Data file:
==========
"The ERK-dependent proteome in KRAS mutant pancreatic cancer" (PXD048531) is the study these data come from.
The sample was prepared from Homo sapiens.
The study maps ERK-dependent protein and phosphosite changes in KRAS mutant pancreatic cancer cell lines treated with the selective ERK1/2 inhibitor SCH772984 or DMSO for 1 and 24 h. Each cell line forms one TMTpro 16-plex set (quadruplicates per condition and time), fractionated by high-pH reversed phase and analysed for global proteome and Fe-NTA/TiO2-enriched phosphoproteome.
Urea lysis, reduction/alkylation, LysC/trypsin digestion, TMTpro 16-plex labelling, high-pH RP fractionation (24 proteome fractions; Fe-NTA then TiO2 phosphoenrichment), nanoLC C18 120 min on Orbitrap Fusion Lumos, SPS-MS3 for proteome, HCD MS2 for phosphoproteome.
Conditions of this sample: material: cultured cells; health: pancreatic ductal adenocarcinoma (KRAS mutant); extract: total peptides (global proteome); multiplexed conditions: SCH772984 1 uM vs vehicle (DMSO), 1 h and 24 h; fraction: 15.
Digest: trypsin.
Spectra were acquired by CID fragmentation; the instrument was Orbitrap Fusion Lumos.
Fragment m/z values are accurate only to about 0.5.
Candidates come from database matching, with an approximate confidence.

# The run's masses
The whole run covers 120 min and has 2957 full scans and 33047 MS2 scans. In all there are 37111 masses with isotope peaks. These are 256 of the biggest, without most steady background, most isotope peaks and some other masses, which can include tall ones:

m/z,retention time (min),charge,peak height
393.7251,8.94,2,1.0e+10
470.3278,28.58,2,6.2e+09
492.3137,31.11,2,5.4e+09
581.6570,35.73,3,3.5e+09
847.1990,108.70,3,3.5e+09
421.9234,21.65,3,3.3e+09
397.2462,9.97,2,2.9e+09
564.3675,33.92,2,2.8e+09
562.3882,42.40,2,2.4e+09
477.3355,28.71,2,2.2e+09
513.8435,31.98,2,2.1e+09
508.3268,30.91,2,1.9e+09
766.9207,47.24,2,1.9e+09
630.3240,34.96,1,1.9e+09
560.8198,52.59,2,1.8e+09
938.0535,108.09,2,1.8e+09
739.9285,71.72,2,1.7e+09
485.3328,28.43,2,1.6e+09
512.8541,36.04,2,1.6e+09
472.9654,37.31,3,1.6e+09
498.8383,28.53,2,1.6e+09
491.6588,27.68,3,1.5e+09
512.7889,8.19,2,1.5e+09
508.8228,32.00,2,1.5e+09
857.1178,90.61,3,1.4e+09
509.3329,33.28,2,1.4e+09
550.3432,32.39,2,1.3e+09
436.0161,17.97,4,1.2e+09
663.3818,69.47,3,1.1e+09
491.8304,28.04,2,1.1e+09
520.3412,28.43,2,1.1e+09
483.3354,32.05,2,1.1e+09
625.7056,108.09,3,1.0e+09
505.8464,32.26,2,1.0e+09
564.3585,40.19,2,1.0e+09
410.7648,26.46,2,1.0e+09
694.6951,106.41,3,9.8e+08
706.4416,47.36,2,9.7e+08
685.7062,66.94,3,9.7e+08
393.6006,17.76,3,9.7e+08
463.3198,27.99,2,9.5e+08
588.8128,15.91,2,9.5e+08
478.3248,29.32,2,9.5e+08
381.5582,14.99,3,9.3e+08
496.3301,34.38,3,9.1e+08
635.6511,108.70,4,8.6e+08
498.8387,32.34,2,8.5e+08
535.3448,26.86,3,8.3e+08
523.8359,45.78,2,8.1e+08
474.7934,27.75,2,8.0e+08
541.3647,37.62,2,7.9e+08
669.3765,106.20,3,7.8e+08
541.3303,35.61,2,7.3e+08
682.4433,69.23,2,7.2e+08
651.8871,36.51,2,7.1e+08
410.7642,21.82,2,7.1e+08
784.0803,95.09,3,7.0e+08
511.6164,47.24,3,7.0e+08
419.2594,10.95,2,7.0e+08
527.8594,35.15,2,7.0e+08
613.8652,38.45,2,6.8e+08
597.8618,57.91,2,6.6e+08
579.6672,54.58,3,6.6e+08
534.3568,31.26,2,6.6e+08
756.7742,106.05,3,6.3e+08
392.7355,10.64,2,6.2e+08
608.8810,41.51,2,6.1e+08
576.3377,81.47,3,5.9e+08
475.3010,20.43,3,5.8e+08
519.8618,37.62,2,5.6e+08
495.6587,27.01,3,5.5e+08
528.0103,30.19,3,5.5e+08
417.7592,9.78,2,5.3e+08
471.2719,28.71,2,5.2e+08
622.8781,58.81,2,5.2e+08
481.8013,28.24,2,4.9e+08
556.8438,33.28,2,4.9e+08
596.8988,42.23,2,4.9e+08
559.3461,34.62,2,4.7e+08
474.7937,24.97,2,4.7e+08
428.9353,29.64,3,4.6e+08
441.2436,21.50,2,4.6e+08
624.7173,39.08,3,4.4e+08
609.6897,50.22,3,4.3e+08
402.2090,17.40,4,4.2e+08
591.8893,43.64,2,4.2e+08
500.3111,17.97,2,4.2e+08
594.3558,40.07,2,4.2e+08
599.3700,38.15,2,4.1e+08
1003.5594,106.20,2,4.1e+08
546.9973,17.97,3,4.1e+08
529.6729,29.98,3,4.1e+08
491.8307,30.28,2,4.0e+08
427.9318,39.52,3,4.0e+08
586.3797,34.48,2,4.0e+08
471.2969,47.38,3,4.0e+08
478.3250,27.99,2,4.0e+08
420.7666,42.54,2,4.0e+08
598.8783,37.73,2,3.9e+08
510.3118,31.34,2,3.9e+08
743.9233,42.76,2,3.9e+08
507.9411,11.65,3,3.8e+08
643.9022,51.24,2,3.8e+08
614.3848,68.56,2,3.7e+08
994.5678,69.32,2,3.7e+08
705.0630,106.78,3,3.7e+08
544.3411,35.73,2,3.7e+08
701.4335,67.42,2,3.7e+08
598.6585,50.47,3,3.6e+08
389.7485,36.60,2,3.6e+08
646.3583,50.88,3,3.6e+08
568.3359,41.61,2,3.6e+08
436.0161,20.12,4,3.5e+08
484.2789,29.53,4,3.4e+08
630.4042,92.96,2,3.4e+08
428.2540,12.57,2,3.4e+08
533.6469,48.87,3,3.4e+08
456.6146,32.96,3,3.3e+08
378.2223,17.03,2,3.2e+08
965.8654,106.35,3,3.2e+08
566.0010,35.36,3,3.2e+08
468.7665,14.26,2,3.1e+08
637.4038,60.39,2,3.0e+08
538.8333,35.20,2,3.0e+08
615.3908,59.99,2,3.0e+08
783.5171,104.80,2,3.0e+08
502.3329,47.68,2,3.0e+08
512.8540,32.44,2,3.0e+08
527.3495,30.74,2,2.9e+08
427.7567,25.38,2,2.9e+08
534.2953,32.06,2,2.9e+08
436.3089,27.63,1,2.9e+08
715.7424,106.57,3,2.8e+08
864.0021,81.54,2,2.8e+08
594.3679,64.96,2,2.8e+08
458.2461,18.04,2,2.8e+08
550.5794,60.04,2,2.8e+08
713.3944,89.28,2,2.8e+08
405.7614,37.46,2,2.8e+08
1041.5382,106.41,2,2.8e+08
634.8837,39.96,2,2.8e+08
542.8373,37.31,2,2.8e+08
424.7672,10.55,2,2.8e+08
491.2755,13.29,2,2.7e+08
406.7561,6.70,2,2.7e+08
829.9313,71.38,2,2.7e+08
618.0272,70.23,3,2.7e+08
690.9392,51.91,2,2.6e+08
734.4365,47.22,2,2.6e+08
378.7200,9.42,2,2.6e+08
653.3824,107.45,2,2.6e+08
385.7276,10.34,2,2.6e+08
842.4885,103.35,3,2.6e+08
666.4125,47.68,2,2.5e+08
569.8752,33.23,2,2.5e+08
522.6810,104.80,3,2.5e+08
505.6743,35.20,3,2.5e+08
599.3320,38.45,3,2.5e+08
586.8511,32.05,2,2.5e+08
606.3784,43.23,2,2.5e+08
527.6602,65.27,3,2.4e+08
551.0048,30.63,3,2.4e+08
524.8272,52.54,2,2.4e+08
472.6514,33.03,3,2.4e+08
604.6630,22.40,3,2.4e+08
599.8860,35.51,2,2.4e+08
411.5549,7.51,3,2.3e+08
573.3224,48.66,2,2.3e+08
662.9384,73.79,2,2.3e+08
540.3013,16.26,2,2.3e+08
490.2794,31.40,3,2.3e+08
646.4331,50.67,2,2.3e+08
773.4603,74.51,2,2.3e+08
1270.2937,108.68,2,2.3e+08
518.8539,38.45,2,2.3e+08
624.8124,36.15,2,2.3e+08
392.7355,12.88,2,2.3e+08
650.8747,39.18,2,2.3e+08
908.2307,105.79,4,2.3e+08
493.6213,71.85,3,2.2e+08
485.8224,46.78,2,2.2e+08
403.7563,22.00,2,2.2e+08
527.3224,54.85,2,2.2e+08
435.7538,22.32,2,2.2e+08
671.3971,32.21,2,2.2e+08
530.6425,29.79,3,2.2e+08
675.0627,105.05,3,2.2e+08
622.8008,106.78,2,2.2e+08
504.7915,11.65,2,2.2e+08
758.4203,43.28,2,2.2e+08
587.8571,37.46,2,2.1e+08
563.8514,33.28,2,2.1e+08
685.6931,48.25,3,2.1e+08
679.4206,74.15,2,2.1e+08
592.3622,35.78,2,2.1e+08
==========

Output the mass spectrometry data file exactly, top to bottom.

"The ERK-dependent proteome in KRAS mutant pancreatic cancer" (PXD048531) is the study these data come from.
The sample was prepared from Homo sapiens.
The study maps ERK-dependent protein and phosphosite changes in KRAS mutant pancreatic cancer cell lines treated with the selective ERK1/2 inhibitor SCH772984 or DMSO for 1 and 24 h. Each cell line forms one TMTpro 16-plex set (quadruplicates per condition and time), fractionated by high-pH reversed phase and analysed for global proteome and Fe-NTA/TiO2-enriched phosphoproteome.
Urea lysis, reduction/alkylation, LysC/trypsin digestion, TMTpro 16-plex labelling, high-pH RP fractionation (24 proteome fractions; Fe-NTA then TiO2 phosphoenrichment), nanoLC C18 120 min on Orbitrap Fusion Lumos, SPS-MS3 for proteome, HCD MS2 for phosphoproteome.
Conditions of this sample: material: cultured cells; health: pancreatic ductal adenocarcinoma (KRAS mutant); extract: total peptides (global proteome); multiplexed conditions: SCH772984 1 uM vs vehicle (DMSO), 1 h and 24 h; fraction: 15.
Digest: trypsin.
Spectra were acquired by CID fragmentation; the instrument was Orbitrap Fusion Lumos.
Fragment m/z values are accurate only to about 0.5.
Candidates come from database matching, with an approximate confidence.

# The run's masses
The whole run covers 120 min and has 2957 full scans and 33047 MS2 scans. In all there are 37111 masses with isotope peaks. These are 256 of the biggest, without most steady background, most isotope peaks and some other masses, which can include tall ones:

m/z,retention time (min),charge,peak height
393.7251,8.94,2,1.0e+10
470.3278,28.58,2,6.2e+09
492.3137,31.11,2,5.4e+09
581.6570,35.73,3,3.5e+09
847.1990,108.70,3,3.5e+09
421.9234,21.65,3,3.3e+09
397.2462,9.97,2,2.9e+09
564.3675,33.92,2,2.8e+09
562.3882,42.40,2,2.4e+09
477.3355,28.71,2,2.2e+09
513.8435,31.98,2,2.1e+09
508.3268,30.91,2,1.9e+09
766.9207,47.24,2,1.9e+09
630.3240,34.96,1,1.9e+09
560.8198,52.59,2,1.8e+09
938.0535,108.09,2,1.8e+09
739.9285,71.72,2,1.7e+09
485.3328,28.43,2,1.6e+09
512.8541,36.04,2,1.6e+09
472.9654,37.31,3,1.6e+09
498.8383,28.53,2,1.6e+09
491.6588,27.68,3,1.5e+09
512.7889,8.19,2,1.5e+09
508.8228,32.00,2,1.5e+09
857.1178,90.61,3,1.4e+09
509.3329,33.28,2,1.4e+09
550.3432,32.39,2,1.3e+09
436.0161,17.97,4,1.2e+09
663.3818,69.47,3,1.1e+09
491.8304,28.04,2,1.1e+09
520.3412,28.43,2,1.1e+09
483.3354,32.05,2,1.1e+09
625.7056,108.09,3,1.0e+09
505.8464,32.26,2,1.0e+09
564.3585,40.19,2,1.0e+09
410.7648,26.46,2,1.0e+09
694.6951,106.41,3,9.8e+08
706.4416,47.36,2,9.7e+08
685.7062,66.94,3,9.7e+08
393.6006,17.76,3,9.7e+08
463.3198,27.99,2,9.5e+08
588.8128,15.91,2,9.5e+08
478.3248,29.32,2,9.5e+08
381.5582,14.99,3,9.3e+08
496.3301,34.38,3,9.1e+08
635.6511,108.70,4,8.6e+08
498.8387,32.34,2,8.5e+08
535.3448,26.86,3,8.3e+08
523.8359,45.78,2,8.1e+08
474.7934,27.75,2,8.0e+08
541.3647,37.62,2,7.9e+08
669.3765,106.20,3,7.8e+08
541.3303,35.61,2,7.3e+08
682.4433,69.23,2,7.2e+08
651.8871,36.51,2,7.1e+08
410.7642,21.82,2,7.1e+08
784.0803,95.09,3,7.0e+08
511.6164,47.24,3,7.0e+08
419.2594,10.95,2,7.0e+08
527.8594,35.15,2,7.0e+08
613.8652,38.45,2,6.8e+08
597.8618,57.91,2,6.6e+08
579.6672,54.58,3,6.6e+08
534.3568,31.26,2,6.6e+08
756.7742,106.05,3,6.3e+08
392.7355,10.64,2,6.2e+08
608.8810,41.51,2,6.1e+08
576.3377,81.47,3,5.9e+08
475.3010,20.43,3,5.8e+08
519.8618,37.62,2,5.6e+08
495.6587,27.01,3,5.5e+08
528.0103,30.19,3,5.5e+08
417.7592,9.78,2,5.3e+08
471.2719,28.71,2,5.2e+08
622.8781,58.81,2,5.2e+08
481.8013,28.24,2,4.9e+08
556.8438,33.28,2,4.9e+08
596.8988,42.23,2,4.9e+08
559.3461,34.62,2,4.7e+08
474.7937,24.97,2,4.7e+08
428.9353,29.64,3,4.6e+08
441.2436,21.50,2,4.6e+08
624.7173,39.08,3,4.4e+08
609.6897,50.22,3,4.3e+08
402.2090,17.40,4,4.2e+08
591.8893,43.64,2,4.2e+08
500.3111,17.97,2,4.2e+08
594.3558,40.07,2,4.2e+08
599.3700,38.15,2,4.1e+08
1003.5594,106.20,2,4.1e+08
546.9973,17.97,3,4.1e+08
529.6729,29.98,3,4.1e+08
491.8307,30.28,2,4.0e+08
427.9318,39.52,3,4.0e+08
586.3797,34.48,2,4.0e+08
471.2969,47.38,3,4.0e+08
478.3250,27.99,2,4.0e+08
420.7666,42.54,2,4.0e+08
598.8783,37.73,2,3.9e+08
510.3118,31.34,2,3.9e+08
743.9233,42.76,2,3.9e+08
507.9411,11.65,3,3.8e+08
643.9022,51.24,2,3.8e+08
614.3848,68.56,2,3.7e+08
994.5678,69.32,2,3.7e+08
705.0630,106.78,3,3.7e+08
544.3411,35.73,2,3.7e+08
701.4335,67.42,2,3.7e+08
598.6585,50.47,3,3.6e+08
389.7485,36.60,2,3.6e+08
646.3583,50.88,3,3.6e+08
568.3359,41.61,2,3.6e+08
436.0161,20.12,4,3.5e+08
484.2789,29.53,4,3.4e+08
630.4042,92.96,2,3.4e+08
428.2540,12.57,2,3.4e+08
533.6469,48.87,3,3.4e+08
456.6146,32.96,3,3.3e+08
378.2223,17.03,2,3.2e+08
965.8654,106.35,3,3.2e+08
566.0010,35.36,3,3.2e+08
468.7665,14.26,2,3.1e+08
637.4038,60.39,2,3.0e+08
538.8333,35.20,2,3.0e+08
615.3908,59.99,2,3.0e+08
783.5171,104.80,2,3.0e+08
502.3329,47.68,2,3.0e+08
512.8540,32.44,2,3.0e+08
527.3495,30.74,2,2.9e+08
427.7567,25.38,2,2.9e+08
534.2953,32.06,2,2.9e+08
436.3089,27.63,1,2.9e+08
715.7424,106.57,3,2.8e+08
864.0021,81.54,2,2.8e+08
594.3679,64.96,2,2.8e+08
458.2461,18.04,2,2.8e+08
550.5794,60.04,2,2.8e+08
713.3944,89.28,2,2.8e+08
405.7614,37.46,2,2.8e+08
1041.5382,106.41,2,2.8e+08
634.8837,39.96,2,2.8e+08
542.8373,37.31,2,2.8e+08
424.7672,10.55,2,2.8e+08
491.2755,13.29,2,2.7e+08
406.7561,6.70,2,2.7e+08
829.9313,71.38,2,2.7e+08
618.0272,70.23,3,2.7e+08
690.9392,51.91,2,2.6e+08
734.4365,47.22,2,2.6e+08
378.7200,9.42,2,2.6e+08
653.3824,107.45,2,2.6e+08
385.7276,10.34,2,2.6e+08
842.4885,103.35,3,2.6e+08
666.4125,47.68,2,2.5e+08
569.8752,33.23,2,2.5e+08
522.6810,104.80,3,2.5e+08
505.6743,35.20,3,2.5e+08
599.3320,38.45,3,2.5e+08
586.8511,32.05,2,2.5e+08
606.3784,43.23,2,2.5e+08
527.6602,65.27,3,2.4e+08
551.0048,30.63,3,2.4e+08
524.8272,52.54,2,2.4e+08
472.6514,33.03,3,2.4e+08
604.6630,22.40,3,2.4e+08
599.8860,35.51,2,2.4e+08
411.5549,7.51,3,2.3e+08
573.3224,48.66,2,2.3e+08
662.9384,73.79,2,2.3e+08
540.3013,16.26,2,2.3e+08
490.2794,31.40,3,2.3e+08
646.4331,50.67,2,2.3e+08
773.4603,74.51,2,2.3e+08
1270.2937,108.68,2,2.3e+08
518.8539,38.45,2,2.3e+08
624.8124,36.15,2,2.3e+08
392.7355,12.88,2,2.3e+08
650.8747,39.18,2,2.3e+08
908.2307,105.79,4,2.3e+08
493.6213,71.85,3,2.2e+08
485.8224,46.78,2,2.2e+08
403.7563,22.00,2,2.2e+08
527.3224,54.85,2,2.2e+08
435.7538,22.32,2,2.2e+08
671.3971,32.21,2,2.2e+08
530.6425,29.79,3,2.2e+08
675.0627,105.05,3,2.2e+08
622.8008,106.78,2,2.2e+08
504.7915,11.65,2,2.2e+08
758.4203,43.28,2,2.2e+08
587.8571,37.46,2,2.1e+08
563.8514,33.28,2,2.1e+08
685.6931,48.25,3,2.1e+08
679.4206,74.15,2,2.1e+08
592.3622,35.78,2,2.1e+08